Gordon Brown will meet the Dalai Lama at Lambeth Palace, the home of the Archbishop of Canterbury, today.
The British Prime Minister has been accused of "kow-towing" to China by meeting the exiled Tibetan leader in his capacity as a spiritual leader at Lambeth Palace, rather than receiving him as a political leader at 10 Downing Street.
The Tibetan spiritual leader is on a five-nation tour.
Both of Brown's immediate predecessors, Tony Blair and John Major, met with the Dalai Lama in the prime minister's Downing Street offices. But the Dalai Lama himself played down the row when he appeared before a House of Commons committee to give evidence about human rights in his homeland, which has been ruled by Beijing since 1951.
Insisting that he was not concerned about the Prime Minister's choice of venue, he told the foreign affairs committee: "For me - no differences. So long as meeting and talk - that is important. I always meet on the level we are human beings."
But asked if Britain was doing enough to support Tibet, he replied: "I think not enough."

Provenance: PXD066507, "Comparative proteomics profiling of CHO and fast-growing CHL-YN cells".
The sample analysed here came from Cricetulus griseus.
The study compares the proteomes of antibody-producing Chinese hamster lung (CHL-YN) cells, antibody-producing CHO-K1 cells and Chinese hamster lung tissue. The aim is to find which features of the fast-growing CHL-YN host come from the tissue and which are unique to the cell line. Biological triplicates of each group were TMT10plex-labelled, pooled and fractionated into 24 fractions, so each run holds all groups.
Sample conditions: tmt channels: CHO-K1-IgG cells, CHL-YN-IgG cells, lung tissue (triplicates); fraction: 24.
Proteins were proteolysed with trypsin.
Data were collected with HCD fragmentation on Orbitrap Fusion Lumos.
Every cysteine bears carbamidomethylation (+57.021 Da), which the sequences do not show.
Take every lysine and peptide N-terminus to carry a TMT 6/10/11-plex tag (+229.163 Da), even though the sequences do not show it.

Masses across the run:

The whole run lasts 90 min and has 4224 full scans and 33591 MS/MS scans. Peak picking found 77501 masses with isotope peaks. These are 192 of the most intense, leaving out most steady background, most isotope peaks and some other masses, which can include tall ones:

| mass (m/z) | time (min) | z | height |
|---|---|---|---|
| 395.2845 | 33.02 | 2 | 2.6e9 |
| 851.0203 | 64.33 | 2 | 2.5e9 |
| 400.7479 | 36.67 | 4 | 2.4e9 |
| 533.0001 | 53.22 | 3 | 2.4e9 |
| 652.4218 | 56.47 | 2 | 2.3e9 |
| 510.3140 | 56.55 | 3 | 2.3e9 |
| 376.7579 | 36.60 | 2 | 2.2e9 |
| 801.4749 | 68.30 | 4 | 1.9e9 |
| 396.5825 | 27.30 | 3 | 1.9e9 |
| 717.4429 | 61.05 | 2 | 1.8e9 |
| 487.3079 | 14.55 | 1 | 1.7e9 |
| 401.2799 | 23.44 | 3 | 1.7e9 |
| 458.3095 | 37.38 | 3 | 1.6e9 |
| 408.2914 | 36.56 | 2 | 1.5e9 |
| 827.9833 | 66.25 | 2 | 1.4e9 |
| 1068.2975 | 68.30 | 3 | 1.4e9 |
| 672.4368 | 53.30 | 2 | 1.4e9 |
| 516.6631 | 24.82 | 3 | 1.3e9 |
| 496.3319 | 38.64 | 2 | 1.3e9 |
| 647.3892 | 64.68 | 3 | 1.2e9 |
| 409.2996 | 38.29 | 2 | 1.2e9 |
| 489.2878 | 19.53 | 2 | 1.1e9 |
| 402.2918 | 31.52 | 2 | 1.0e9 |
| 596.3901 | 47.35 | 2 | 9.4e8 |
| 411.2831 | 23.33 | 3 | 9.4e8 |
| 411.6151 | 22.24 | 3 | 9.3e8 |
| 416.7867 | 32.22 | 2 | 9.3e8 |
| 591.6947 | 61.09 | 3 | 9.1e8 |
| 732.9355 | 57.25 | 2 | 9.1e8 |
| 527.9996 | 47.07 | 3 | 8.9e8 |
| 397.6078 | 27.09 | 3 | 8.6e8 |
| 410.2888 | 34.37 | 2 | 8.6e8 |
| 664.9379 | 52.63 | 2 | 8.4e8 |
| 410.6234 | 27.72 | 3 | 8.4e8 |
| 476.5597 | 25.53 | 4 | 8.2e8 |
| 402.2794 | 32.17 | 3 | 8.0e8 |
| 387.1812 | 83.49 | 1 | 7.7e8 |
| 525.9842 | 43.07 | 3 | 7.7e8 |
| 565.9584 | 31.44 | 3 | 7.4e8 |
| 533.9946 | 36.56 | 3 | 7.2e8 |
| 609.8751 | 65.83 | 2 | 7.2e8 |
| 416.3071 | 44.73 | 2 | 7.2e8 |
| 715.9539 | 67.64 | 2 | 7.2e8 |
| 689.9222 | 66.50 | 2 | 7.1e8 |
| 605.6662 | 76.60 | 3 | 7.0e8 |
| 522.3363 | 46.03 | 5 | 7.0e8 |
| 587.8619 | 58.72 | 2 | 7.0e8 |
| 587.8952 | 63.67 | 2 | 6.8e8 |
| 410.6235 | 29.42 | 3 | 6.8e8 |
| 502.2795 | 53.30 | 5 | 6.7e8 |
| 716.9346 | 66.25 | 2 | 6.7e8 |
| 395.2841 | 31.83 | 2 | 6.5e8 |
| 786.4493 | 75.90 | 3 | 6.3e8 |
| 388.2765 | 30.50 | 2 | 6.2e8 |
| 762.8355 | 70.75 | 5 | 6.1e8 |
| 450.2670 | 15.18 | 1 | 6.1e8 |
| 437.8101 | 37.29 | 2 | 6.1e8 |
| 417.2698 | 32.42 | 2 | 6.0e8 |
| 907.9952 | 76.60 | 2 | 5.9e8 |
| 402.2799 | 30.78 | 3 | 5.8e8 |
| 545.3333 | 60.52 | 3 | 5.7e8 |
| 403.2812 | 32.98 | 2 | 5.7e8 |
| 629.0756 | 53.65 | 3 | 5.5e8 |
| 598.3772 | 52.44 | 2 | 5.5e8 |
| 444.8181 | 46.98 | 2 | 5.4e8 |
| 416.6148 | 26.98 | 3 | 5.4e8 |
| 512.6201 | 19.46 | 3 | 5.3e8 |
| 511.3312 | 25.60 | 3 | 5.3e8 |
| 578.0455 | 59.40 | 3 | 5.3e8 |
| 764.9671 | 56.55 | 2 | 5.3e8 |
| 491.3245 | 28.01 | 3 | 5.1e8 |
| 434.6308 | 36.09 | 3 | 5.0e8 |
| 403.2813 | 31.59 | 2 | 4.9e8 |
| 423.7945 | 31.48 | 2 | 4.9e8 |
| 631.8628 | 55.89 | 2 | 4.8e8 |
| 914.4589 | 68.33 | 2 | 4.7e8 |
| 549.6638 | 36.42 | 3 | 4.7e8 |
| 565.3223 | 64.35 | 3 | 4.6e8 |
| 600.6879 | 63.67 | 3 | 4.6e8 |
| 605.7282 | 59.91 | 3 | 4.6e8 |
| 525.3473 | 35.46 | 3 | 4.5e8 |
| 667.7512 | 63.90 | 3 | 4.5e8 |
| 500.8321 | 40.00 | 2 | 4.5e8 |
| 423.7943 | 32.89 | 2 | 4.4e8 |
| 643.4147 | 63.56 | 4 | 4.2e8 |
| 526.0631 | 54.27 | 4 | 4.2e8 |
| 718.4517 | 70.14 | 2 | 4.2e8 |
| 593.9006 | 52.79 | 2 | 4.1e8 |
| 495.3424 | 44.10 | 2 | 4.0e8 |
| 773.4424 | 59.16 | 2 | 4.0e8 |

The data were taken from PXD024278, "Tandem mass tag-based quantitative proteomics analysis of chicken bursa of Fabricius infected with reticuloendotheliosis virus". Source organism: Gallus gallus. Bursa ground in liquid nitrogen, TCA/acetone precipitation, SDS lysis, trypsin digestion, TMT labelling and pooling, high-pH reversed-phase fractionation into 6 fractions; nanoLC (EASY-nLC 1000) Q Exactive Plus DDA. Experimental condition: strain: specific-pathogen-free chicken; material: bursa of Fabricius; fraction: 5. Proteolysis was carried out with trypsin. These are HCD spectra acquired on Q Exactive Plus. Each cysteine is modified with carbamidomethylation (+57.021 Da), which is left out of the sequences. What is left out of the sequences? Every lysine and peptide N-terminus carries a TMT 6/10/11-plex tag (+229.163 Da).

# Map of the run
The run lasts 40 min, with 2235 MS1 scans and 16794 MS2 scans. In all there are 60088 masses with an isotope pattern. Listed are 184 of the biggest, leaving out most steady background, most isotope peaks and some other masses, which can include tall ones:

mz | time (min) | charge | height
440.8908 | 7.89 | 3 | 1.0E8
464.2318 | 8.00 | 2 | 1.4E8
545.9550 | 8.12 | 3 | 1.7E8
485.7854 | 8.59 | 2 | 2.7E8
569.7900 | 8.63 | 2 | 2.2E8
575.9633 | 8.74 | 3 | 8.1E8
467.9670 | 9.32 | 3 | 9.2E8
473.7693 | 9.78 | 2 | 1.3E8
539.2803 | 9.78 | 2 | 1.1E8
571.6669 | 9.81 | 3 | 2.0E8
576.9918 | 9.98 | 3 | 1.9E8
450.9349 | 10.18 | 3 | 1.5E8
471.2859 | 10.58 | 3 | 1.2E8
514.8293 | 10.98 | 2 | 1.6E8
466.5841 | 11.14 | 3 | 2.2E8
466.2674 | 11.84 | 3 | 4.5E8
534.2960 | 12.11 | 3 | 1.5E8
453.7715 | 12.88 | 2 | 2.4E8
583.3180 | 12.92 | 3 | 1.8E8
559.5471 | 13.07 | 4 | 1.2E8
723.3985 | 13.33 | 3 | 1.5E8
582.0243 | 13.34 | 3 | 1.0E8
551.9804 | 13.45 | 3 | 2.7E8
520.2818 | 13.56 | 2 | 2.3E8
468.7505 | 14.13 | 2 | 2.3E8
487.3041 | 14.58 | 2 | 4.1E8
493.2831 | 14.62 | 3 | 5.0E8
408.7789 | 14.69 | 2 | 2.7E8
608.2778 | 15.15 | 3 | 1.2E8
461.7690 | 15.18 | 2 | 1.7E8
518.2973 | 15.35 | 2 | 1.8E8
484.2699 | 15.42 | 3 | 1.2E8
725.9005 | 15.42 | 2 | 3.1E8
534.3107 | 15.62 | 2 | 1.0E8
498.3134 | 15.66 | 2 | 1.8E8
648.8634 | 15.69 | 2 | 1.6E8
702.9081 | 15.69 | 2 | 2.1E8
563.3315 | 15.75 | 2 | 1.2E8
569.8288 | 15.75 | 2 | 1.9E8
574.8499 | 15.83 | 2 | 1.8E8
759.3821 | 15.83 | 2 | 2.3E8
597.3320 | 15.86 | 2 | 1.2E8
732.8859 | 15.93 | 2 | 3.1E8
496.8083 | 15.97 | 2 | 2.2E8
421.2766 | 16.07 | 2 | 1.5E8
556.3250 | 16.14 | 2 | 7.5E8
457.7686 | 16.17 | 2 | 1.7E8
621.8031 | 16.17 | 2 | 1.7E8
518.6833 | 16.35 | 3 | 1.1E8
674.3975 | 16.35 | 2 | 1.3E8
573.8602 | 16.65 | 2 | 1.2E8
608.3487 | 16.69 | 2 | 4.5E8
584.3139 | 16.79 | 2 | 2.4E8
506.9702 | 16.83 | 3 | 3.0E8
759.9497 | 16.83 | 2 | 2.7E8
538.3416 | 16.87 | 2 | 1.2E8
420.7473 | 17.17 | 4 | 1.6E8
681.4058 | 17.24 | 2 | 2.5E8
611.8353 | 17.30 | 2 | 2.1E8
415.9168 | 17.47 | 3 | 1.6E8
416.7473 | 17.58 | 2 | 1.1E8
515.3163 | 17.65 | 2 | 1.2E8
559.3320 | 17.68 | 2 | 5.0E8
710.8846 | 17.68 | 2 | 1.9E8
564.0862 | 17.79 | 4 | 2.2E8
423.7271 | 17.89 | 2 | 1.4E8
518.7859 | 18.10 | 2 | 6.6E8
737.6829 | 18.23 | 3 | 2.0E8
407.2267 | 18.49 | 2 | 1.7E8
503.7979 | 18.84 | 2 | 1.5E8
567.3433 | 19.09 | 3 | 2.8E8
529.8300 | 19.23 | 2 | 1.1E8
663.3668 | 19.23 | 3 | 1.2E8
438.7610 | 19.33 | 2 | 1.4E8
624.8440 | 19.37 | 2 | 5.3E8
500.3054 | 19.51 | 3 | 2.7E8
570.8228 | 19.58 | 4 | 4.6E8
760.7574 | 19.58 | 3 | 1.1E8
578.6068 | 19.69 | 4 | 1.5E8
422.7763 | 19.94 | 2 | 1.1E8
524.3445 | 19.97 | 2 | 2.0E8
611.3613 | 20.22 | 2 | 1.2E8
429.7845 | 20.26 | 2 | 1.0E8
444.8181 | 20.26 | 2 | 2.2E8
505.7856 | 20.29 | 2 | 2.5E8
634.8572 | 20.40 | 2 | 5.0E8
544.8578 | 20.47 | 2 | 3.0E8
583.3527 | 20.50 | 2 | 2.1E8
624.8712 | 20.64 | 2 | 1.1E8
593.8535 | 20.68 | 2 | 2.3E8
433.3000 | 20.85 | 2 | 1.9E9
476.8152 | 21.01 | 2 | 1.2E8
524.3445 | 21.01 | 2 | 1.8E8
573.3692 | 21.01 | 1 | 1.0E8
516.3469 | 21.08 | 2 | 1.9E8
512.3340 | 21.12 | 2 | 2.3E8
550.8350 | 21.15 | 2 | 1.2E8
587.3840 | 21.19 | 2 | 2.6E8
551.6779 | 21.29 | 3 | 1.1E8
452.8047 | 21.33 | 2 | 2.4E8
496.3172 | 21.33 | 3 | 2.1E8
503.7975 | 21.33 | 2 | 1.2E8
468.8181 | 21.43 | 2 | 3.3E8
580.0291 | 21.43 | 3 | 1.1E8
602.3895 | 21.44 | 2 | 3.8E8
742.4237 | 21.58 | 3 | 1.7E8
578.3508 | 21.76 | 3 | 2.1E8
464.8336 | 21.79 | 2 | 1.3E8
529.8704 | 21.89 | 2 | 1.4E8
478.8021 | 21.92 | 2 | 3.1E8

While his discussions with Mr Brown will take place in the margins of an inter-faith conference involving the Archbishop of Canterbury and other religious leaders, the Dalai Lama made clear that he would be raising the political situation in Tibet.
Two months after the authorities brutally suppressed a series of anti-Chinese protests across the Tibetan region, he said arrests and "severe torture" were still taking place.
On Thursday, the Dalai Lama met the Prince of Wales at his London home, Clarence House, to discuss spiritual matters. He planted a tree at the royal residence to commemorate his visit.
The Dalai Lama is in Britain until May 30.